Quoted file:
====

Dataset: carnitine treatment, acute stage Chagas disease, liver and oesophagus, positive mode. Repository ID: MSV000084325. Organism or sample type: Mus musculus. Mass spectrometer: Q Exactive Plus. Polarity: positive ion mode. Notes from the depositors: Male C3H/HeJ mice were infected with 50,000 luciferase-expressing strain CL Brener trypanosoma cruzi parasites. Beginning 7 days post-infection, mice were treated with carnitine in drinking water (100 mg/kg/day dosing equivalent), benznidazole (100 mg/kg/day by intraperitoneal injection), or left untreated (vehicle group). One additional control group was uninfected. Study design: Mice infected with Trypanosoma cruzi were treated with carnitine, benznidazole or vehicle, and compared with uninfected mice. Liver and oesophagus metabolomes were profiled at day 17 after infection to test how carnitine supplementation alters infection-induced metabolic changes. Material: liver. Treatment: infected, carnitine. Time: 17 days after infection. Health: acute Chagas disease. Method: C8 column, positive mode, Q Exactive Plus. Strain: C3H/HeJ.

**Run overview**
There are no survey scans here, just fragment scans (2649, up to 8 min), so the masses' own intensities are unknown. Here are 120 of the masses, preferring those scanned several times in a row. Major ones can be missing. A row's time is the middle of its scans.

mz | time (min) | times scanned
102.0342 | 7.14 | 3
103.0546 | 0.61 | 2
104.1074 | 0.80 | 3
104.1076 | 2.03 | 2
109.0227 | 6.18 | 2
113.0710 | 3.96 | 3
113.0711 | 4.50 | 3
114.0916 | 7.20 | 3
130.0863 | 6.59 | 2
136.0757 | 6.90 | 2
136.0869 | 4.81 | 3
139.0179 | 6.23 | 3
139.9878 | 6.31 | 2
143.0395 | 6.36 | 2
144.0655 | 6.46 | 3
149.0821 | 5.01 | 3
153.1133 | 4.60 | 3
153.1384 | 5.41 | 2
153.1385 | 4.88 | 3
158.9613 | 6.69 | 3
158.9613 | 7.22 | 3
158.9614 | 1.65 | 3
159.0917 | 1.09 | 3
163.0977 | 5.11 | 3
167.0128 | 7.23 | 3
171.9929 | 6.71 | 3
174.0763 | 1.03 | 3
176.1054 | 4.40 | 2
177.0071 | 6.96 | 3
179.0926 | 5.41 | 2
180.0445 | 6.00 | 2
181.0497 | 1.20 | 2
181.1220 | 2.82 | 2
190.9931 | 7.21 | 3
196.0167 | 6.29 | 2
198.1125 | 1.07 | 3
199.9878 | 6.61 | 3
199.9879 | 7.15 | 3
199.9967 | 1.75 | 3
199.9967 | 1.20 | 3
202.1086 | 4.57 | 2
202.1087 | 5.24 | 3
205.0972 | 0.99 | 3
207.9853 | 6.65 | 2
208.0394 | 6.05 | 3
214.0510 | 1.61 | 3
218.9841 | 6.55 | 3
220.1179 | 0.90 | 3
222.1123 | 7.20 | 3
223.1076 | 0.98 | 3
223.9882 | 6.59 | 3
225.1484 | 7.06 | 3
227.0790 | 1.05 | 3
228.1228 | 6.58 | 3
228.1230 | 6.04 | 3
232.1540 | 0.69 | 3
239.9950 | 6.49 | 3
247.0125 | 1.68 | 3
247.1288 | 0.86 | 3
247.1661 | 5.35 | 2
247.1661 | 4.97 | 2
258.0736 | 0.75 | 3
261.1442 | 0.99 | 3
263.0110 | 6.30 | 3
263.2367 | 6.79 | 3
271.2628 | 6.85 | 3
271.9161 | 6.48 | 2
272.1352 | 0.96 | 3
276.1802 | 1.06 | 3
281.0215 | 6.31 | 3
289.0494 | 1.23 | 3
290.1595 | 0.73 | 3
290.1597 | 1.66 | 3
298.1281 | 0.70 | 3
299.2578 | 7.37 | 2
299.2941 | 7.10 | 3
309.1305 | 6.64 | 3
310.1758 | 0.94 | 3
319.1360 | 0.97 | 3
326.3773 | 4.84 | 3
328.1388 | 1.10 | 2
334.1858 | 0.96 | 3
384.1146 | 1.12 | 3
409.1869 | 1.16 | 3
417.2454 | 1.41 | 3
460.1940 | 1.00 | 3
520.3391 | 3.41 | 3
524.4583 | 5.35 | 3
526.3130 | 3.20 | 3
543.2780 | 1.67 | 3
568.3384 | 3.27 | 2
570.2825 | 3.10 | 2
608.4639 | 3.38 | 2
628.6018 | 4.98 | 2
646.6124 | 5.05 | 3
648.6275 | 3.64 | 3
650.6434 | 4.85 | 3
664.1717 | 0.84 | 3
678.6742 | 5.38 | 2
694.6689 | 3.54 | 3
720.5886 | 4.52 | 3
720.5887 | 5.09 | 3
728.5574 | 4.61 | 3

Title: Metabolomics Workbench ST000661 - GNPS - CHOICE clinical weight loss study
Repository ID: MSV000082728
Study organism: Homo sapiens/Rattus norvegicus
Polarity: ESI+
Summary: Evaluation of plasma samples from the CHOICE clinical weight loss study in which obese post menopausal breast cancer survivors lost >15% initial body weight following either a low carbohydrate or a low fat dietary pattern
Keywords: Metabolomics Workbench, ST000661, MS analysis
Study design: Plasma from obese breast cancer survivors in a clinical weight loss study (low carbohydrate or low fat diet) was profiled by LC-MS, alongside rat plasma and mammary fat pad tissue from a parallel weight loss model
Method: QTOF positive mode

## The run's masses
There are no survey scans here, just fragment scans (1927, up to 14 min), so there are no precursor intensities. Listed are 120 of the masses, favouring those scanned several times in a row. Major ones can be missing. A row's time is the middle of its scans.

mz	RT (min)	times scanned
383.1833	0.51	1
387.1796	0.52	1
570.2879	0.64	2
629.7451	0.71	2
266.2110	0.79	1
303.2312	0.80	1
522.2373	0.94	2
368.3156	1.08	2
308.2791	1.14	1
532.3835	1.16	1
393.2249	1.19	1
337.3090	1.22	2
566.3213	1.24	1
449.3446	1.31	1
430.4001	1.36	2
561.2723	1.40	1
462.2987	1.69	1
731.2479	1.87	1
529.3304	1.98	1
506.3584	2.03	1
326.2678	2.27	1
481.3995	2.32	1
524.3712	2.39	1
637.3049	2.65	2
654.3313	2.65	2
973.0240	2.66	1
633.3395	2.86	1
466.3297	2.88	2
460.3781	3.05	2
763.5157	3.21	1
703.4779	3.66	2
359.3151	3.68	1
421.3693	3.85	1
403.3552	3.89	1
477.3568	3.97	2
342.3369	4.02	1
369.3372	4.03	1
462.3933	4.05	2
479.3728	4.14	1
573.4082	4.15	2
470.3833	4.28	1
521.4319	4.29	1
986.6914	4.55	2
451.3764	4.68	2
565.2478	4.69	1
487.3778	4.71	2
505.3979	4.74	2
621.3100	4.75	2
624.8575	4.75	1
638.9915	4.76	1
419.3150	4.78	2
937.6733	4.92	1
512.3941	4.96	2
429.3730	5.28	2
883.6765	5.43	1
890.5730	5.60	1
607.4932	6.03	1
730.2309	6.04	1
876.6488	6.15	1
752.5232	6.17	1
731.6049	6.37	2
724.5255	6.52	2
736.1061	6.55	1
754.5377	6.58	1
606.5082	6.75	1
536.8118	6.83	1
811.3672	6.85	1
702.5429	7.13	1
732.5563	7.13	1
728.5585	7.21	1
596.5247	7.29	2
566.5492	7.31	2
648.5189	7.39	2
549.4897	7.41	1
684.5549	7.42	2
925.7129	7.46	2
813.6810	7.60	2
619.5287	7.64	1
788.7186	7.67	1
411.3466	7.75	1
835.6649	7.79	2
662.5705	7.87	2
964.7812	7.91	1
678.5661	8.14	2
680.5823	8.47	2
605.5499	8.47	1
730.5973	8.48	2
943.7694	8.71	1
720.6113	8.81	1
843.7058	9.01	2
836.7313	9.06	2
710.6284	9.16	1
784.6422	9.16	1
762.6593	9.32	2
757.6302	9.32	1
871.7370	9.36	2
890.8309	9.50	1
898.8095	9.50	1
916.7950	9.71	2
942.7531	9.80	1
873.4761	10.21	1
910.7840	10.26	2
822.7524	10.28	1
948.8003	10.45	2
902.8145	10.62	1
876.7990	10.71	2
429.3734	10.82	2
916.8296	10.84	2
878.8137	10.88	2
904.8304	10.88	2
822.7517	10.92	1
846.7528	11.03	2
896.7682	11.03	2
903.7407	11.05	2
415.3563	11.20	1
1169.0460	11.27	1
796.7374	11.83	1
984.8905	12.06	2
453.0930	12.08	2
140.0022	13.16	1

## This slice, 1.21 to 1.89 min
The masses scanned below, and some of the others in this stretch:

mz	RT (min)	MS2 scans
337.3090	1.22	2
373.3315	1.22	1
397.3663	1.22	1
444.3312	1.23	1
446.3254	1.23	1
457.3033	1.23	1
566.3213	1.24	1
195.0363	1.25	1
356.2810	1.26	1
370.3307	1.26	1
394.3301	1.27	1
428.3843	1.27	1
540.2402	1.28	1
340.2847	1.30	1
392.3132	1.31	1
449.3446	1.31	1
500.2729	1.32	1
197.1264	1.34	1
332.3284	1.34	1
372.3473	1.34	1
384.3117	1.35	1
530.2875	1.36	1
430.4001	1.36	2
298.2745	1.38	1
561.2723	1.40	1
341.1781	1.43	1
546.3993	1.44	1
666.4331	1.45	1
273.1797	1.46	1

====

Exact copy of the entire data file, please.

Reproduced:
Dataset: carnitine treatment, acute stage Chagas disease, liver and oesophagus, positive mode. Repository ID: MSV000084325. Organism or sample type: Mus musculus. Mass spectrometer: Q Exactive Plus. Polarity: positive ion mode. Notes from the depositors: Male C3H/HeJ mice were infected with 50,000 luciferase-expressing strain CL Brener trypanosoma cruzi parasites. Beginning 7 days post-infection, mice were treated with carnitine in drinking water (100 mg/kg/day dosing equivalent), benznidazole (100 mg/kg/day by intraperitoneal injection), or left untreated (vehicle group). One additional control group was uninfected. Study design: Mice infected with Trypanosoma cruzi were treated with carnitine, benznidazole or vehicle, and compared with uninfected mice. Liver and oesophagus metabolomes were profiled at day 17 after infection to test how carnitine supplementation alters infection-induced metabolic changes. Material: liver. Treatment: infected, carnitine. Time: 17 days after infection. Health: acute Chagas disease. Method: C8 column, positive mode, Q Exactive Plus. Strain: C3H/HeJ.

**Run overview**
There are no survey scans here, just fragment scans (2649, up to 8 min), so the masses' own intensities are unknown. Here are 120 of the masses, preferring those scanned several times in a row. Major ones can be missing. A row's time is the middle of its scans.

mz | time (min) | times scanned
102.0342 | 7.14 | 3
103.0546 | 0.61 | 2
104.1074 | 0.80 | 3
104.1076 | 2.03 | 2
109.0227 | 6.18 | 2
113.0710 | 3.96 | 3
113.0711 | 4.50 | 3
114.0916 | 7.20 | 3
130.0863 | 6.59 | 2
136.0757 | 6.90 | 2
136.0869 | 4.81 | 3
139.0179 | 6.23 | 3
139.9878 | 6.31 | 2
143.0395 | 6.36 | 2
144.0655 | 6.46 | 3
149.0821 | 5.01 | 3
153.1133 | 4.60 | 3
153.1384 | 5.41 | 2
153.1385 | 4.88 | 3
158.9613 | 6.69 | 3
158.9613 | 7.22 | 3
158.9614 | 1.65 | 3
159.0917 | 1.09 | 3
163.0977 | 5.11 | 3
167.0128 | 7.23 | 3
171.9929 | 6.71 | 3
174.0763 | 1.03 | 3
176.1054 | 4.40 | 2
177.0071 | 6.96 | 3
179.0926 | 5.41 | 2
180.0445 | 6.00 | 2
181.0497 | 1.20 | 2
181.1220 | 2.82 | 2
190.9931 | 7.21 | 3
196.0167 | 6.29 | 2
198.1125 | 1.07 | 3
199.9878 | 6.61 | 3
199.9879 | 7.15 | 3
199.9967 | 1.75 | 3
199.9967 | 1.20 | 3
202.1086 | 4.57 | 2
202.1087 | 5.24 | 3
205.0972 | 0.99 | 3
207.9853 | 6.65 | 2
208.0394 | 6.05 | 3
214.0510 | 1.61 | 3
218.9841 | 6.55 | 3
220.1179 | 0.90 | 3
222.1123 | 7.20 | 3
223.1076 | 0.98 | 3
223.9882 | 6.59 | 3
225.1484 | 7.06 | 3
227.0790 | 1.05 | 3
228.1228 | 6.58 | 3
228.1230 | 6.04 | 3
232.1540 | 0.69 | 3
239.9950 | 6.49 | 3
247.0125 | 1.68 | 3
247.1288 | 0.86 | 3
247.1661 | 5.35 | 2
247.1661 | 4.97 | 2
258.0736 | 0.75 | 3
261.1442 | 0.99 | 3
263.0110 | 6.30 | 3
263.2367 | 6.79 | 3
271.2628 | 6.85 | 3
271.9161 | 6.48 | 2
272.1352 | 0.96 | 3
276.1802 | 1.06 | 3
281.0215 | 6.31 | 3
289.0494 | 1.23 | 3
290.1595 | 0.73 | 3
290.1597 | 1.66 | 3
298.1281 | 0.70 | 3
299.2578 | 7.37 | 2
299.2941 | 7.10 | 3
309.1305 | 6.64 | 3
310.1758 | 0.94 | 3
319.1360 | 0.97 | 3
326.3773 | 4.84 | 3
328.1388 | 1.10 | 2
334.1858 | 0.96 | 3
384.1146 | 1.12 | 3
409.1869 | 1.16 | 3
417.2454 | 1.41 | 3
460.1940 | 1.00 | 3
520.3391 | 3.41 | 3
524.4583 | 5.35 | 3
526.3130 | 3.20 | 3
543.2780 | 1.67 | 3
568.3384 | 3.27 | 2
570.2825 | 3.10 | 2
608.4639 | 3.38 | 2
628.6018 | 4.98 | 2
646.6124 | 5.05 | 3
648.6275 | 3.64 | 3
650.6434 | 4.85 | 3
664.1717 | 0.84 | 3
678.6742 | 5.38 | 2
694.6689 | 3.54 | 3
720.5886 | 4.52 | 3
720.5887 | 5.09 | 3
728.5574 | 4.61 | 3

Title: Metabolomics Workbench ST000661 - GNPS - CHOICE clinical weight loss study
Repository ID: MSV000082728
Study organism: Homo sapiens/Rattus norvegicus
Polarity: ESI+
Summary: Evaluation of plasma samples from the CHOICE clinical weight loss study in which obese post menopausal breast cancer survivors lost >15% initial body weight following either a low carbohydrate or a low fat dietary pattern
Keywords: Metabolomics Workbench, ST000661, MS analysis
Study design: Plasma from obese breast cancer survivors in a clinical weight loss study (low carbohydrate or low fat diet) was profiled by LC-MS, alongside rat plasma and mammary fat pad tissue from a parallel weight loss model
Method: QTOF positive mode

## The run's masses
There are no survey scans here, just fragment scans (1927, up to 14 min), so there are no precursor intensities. Listed are 120 of the masses, favouring those scanned several times in a row. Major ones can be missing. A row's time is the middle of its scans.

mz	RT (min)	times scanned
383.1833	0.51	1
387.1796	0.52	1
570.2879	0.64	2
629.7451	0.71	2
266.2110	0.79	1
303.2312	0.80	1
522.2373	0.94	2
368.3156	1.08	2
308.2791	1.14	1
532.3835	1.16	1
393.2249	1.19	1
337.3090	1.22	2
566.3213	1.24	1
449.3446	1.31	1
430.4001	1.36	2
561.2723	1.40	1
462.2987	1.69	1
731.2479	1.87	1
529.3304	1.98	1
506.3584	2.03	1
326.2678	2.27	1
481.3995	2.32	1
524.3712	2.39	1
637.3049	2.65	2
654.3313	2.65	2
973.0240	2.66	1
633.3395	2.86	1
466.3297	2.88	2
460.3781	3.05	2
763.5157	3.21	1
703.4779	3.66	2
359.3151	3.68	1
421.3693	3.85	1
403.3552	3.89	1
477.3568	3.97	2
342.3369	4.02	1
369.3372	4.03	1
462.3933	4.05	2
479.3728	4.14	1
573.4082	4.15	2
470.3833	4.28	1
521.4319	4.29	1
986.6914	4.55	2
451.3764	4.68	2
565.2478	4.69	1
487.3778	4.71	2
505.3979	4.74	2
621.3100	4.75	2
624.8575	4.75	1
638.9915	4.76	1
419.3150	4.78	2
937.6733	4.92	1
512.3941	4.96	2
429.3730	5.28	2
883.6765	5.43	1
890.5730	5.60	1
607.4932	6.03	1
730.2309	6.04	1
876.6488	6.15	1
752.5232	6.17	1
731.6049	6.37	2
724.5255	6.52	2
736.1061	6.55	1
754.5377	6.58	1
606.5082	6.75	1
536.8118	6.83	1
811.3672	6.85	1
702.5429	7.13	1
732.5563	7.13	1
728.5585	7.21	1
596.5247	7.29	2
566.5492	7.31	2
648.5189	7.39	2
549.4897	7.41	1
684.5549	7.42	2
925.7129	7.46	2
813.6810	7.60	2
619.5287	7.64	1
788.7186	7.67	1
411.3466	7.75	1
835.6649	7.79	2
662.5705	7.87	2
964.7812	7.91	1
678.5661	8.14	2
680.5823	8.47	2
605.5499	8.47	1
730.5973	8.48	2
943.7694	8.71	1
720.6113	8.81	1
843.7058	9.01	2
836.7313	9.06	2
710.6284	9.16	1
784.6422	9.16	1
762.6593	9.32	2
757.6302	9.32	1
871.7370	9.36	2
890.8309	9.50	1
898.8095	9.50	1
916.7950	9.71	2
942.7531	9.80	1
873.4761	10.21	1
910.7840	10.26	2
822.7524	10.28	1
948.8003	10.45	2
902.8145	10.62	1
876.7990	10.71	2
429.3734	10.82	2
916.8296	10.84	2
878.8137	10.88	2
904.8304	10.88	2
822.7517	10.92	1
846.7528	11.03	2
896.7682	11.03	2
903.7407	11.05	2
415.3563	11.20	1
1169.0460	11.27	1
796.7374	11.83	1
984.8905	12.06	2
453.0930	12.08	2
140.0022	13.16	1

## This slice, 1.21 to 1.89 min
The masses scanned below, and some of the others in this stretch:

mz	RT (min)	MS2 scans
337.3090	1.22	2
373.3315	1.22	1
397.3663	1.22	1
444.3312	1.23	1
446.3254	1.23	1
457.3033	1.23	1
566.3213	1.24	1
195.0363	1.25	1
356.2810	1.26	1
370.3307	1.26	1
394.3301	1.27	1
428.3843	1.27	1
540.2402	1.28	1
340.2847	1.30	1
392.3132	1.31	1
449.3446	1.31	1
500.2729	1.32	1
197.1264	1.34	1
332.3284	1.34	1
372.3473	1.34	1
384.3117	1.35	1
530.2875	1.36	1
430.4001	1.36	2
298.2745	1.38	1
561.2723	1.40	1
341.1781	1.43	1
546.3993	1.44	1
666.4331	1.45	1
273.1797	1.46	1